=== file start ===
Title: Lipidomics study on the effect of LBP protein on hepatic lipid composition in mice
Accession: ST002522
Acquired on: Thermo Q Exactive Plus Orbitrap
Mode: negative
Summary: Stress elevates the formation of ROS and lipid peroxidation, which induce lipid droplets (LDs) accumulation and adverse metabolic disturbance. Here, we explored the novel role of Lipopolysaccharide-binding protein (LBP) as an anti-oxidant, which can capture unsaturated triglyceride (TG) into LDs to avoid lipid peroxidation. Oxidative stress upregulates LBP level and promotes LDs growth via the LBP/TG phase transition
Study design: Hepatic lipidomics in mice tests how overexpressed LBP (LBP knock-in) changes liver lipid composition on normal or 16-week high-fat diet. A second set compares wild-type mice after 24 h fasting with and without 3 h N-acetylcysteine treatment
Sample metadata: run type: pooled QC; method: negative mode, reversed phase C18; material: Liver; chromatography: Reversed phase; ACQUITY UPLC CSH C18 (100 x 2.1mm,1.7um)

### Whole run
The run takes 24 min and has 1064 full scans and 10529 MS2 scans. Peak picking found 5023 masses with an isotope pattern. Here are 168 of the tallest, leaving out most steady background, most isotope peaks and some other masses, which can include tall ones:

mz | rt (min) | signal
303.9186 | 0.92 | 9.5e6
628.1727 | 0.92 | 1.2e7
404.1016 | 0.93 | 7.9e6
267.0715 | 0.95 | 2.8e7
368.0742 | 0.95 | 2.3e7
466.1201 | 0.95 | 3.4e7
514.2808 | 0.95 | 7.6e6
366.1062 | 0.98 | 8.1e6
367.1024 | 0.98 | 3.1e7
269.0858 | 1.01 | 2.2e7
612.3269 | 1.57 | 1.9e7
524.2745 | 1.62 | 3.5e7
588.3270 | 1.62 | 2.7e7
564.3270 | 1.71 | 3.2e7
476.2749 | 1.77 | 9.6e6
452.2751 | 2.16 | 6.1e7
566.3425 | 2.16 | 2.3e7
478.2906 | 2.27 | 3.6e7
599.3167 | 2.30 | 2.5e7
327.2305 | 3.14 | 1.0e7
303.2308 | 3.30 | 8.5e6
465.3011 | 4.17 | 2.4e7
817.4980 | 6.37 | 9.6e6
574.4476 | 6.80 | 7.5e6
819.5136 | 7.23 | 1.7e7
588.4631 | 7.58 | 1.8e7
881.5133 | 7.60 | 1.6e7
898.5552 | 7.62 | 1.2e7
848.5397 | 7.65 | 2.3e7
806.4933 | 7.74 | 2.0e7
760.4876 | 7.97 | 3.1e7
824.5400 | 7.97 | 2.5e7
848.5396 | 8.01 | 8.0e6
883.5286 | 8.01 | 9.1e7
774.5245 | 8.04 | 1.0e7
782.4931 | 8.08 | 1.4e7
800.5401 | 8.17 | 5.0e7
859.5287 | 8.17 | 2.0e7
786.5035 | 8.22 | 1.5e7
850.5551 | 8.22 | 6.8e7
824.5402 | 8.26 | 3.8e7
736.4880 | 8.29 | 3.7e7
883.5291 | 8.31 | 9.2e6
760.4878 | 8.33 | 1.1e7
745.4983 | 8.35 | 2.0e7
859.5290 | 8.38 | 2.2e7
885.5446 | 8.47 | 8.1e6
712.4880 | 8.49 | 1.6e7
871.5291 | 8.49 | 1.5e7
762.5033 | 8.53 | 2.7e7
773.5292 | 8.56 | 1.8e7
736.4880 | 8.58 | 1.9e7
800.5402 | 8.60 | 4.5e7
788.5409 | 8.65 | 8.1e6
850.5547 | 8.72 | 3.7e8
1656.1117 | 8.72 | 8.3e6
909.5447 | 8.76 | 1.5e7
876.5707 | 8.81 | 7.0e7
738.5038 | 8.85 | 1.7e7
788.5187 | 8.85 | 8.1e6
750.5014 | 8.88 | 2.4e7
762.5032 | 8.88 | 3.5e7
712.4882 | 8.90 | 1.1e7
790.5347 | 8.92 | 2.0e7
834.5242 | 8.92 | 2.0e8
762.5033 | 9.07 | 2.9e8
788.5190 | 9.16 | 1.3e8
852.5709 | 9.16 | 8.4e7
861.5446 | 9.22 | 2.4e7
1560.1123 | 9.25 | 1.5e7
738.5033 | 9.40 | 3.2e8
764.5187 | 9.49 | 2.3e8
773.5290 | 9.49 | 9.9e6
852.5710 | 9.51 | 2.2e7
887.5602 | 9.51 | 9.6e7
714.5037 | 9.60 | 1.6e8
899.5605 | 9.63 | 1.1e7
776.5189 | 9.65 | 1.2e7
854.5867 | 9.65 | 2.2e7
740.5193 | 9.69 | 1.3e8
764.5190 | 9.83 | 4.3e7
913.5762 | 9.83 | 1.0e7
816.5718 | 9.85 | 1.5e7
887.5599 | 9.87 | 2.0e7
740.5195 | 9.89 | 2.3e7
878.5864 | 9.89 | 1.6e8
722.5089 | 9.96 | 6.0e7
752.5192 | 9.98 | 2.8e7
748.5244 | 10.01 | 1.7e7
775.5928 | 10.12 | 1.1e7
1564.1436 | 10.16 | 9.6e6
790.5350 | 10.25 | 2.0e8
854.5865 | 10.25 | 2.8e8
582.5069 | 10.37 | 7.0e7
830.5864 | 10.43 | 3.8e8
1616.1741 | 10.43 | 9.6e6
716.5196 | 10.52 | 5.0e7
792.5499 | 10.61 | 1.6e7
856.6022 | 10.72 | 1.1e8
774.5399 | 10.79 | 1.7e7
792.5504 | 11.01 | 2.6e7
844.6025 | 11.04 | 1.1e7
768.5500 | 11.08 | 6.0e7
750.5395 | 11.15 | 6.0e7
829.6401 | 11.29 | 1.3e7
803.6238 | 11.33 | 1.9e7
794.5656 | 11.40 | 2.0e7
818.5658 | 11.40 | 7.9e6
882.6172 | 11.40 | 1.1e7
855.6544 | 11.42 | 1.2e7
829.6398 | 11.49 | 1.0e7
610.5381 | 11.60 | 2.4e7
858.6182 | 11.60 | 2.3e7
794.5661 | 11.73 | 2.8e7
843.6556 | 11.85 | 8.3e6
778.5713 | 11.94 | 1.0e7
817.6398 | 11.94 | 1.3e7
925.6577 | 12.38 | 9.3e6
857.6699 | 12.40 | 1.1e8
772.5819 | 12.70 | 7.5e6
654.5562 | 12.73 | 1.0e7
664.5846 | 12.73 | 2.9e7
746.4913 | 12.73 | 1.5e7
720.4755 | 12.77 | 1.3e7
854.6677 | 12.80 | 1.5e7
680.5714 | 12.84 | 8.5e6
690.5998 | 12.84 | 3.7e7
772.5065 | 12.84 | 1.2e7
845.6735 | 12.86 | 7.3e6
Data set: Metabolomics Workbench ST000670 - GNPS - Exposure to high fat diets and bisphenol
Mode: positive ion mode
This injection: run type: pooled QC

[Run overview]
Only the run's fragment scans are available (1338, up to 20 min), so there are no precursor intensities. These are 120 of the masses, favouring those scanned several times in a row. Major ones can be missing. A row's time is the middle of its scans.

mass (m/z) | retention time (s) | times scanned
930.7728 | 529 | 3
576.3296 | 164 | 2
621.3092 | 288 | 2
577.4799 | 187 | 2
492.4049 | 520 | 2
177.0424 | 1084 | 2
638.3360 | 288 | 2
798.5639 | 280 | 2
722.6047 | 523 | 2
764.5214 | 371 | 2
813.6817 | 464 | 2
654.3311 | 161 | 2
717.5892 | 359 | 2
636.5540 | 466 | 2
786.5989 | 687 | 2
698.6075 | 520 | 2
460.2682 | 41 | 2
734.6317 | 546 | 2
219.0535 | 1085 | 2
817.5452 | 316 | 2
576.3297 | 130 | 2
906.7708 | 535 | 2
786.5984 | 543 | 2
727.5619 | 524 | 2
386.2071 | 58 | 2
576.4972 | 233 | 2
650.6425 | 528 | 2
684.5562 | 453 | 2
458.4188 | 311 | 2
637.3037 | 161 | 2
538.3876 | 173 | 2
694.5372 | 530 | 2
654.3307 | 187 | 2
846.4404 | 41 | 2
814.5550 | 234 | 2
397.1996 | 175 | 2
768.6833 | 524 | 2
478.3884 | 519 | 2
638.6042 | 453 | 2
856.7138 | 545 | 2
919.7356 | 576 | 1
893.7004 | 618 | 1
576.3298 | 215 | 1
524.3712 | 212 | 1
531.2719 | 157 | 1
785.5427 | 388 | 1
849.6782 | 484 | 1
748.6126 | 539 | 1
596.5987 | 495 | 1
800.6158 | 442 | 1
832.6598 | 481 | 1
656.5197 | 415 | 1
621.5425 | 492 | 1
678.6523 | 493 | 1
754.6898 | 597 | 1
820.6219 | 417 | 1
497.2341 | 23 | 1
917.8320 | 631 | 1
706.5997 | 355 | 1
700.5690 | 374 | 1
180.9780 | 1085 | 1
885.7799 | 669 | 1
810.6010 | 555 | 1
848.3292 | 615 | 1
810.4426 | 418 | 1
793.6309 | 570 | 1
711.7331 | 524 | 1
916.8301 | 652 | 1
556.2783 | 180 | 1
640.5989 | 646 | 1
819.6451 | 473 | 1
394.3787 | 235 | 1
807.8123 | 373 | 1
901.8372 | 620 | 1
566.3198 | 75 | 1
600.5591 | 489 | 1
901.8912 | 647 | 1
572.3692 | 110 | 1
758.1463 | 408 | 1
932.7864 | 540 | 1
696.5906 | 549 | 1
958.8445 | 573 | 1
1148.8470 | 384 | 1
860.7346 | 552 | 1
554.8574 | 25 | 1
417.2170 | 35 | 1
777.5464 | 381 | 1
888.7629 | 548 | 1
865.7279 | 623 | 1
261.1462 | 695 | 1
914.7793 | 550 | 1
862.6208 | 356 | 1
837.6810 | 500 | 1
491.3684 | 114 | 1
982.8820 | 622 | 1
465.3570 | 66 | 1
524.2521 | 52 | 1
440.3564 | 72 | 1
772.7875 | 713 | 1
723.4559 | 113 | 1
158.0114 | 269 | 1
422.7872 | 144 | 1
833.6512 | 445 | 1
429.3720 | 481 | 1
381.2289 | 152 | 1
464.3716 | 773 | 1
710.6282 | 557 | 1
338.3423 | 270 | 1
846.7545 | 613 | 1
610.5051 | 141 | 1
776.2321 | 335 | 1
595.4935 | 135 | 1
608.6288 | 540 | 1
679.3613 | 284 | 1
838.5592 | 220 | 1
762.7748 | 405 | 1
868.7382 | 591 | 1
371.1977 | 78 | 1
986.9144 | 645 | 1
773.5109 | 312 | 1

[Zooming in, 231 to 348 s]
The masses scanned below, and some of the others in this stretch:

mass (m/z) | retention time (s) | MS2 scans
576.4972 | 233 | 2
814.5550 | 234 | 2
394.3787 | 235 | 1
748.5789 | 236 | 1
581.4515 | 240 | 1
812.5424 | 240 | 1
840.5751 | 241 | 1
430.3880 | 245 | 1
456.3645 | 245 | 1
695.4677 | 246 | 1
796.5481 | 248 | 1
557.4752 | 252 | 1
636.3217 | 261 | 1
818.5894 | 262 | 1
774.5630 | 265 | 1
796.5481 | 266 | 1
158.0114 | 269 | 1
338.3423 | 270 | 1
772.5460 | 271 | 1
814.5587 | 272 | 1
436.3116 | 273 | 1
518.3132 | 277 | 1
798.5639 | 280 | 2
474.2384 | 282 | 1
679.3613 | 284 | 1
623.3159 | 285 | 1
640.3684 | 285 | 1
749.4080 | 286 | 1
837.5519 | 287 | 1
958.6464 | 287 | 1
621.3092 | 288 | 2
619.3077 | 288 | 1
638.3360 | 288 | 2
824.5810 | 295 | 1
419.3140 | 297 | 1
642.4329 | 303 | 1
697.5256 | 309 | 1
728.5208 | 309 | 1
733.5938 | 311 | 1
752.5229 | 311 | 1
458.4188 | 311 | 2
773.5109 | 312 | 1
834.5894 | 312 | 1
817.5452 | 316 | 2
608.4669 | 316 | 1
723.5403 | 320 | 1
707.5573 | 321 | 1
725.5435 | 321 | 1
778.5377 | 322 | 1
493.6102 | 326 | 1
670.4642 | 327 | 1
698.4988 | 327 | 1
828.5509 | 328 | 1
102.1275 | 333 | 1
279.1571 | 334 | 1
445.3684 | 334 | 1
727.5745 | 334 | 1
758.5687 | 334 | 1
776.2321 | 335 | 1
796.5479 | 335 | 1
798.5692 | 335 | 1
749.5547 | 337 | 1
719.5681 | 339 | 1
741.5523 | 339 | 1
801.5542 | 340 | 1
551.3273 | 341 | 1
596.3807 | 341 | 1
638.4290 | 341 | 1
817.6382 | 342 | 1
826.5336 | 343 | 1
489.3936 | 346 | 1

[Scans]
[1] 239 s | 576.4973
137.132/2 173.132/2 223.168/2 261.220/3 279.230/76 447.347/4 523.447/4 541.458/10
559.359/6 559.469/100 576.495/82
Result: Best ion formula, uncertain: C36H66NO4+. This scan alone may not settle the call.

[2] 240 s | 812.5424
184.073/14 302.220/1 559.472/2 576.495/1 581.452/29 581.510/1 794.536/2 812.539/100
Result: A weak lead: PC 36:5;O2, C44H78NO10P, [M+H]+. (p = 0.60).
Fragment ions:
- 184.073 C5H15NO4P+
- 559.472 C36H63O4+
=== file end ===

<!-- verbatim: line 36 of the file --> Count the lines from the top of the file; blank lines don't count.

588.4631 | 7.58 | 1.8e7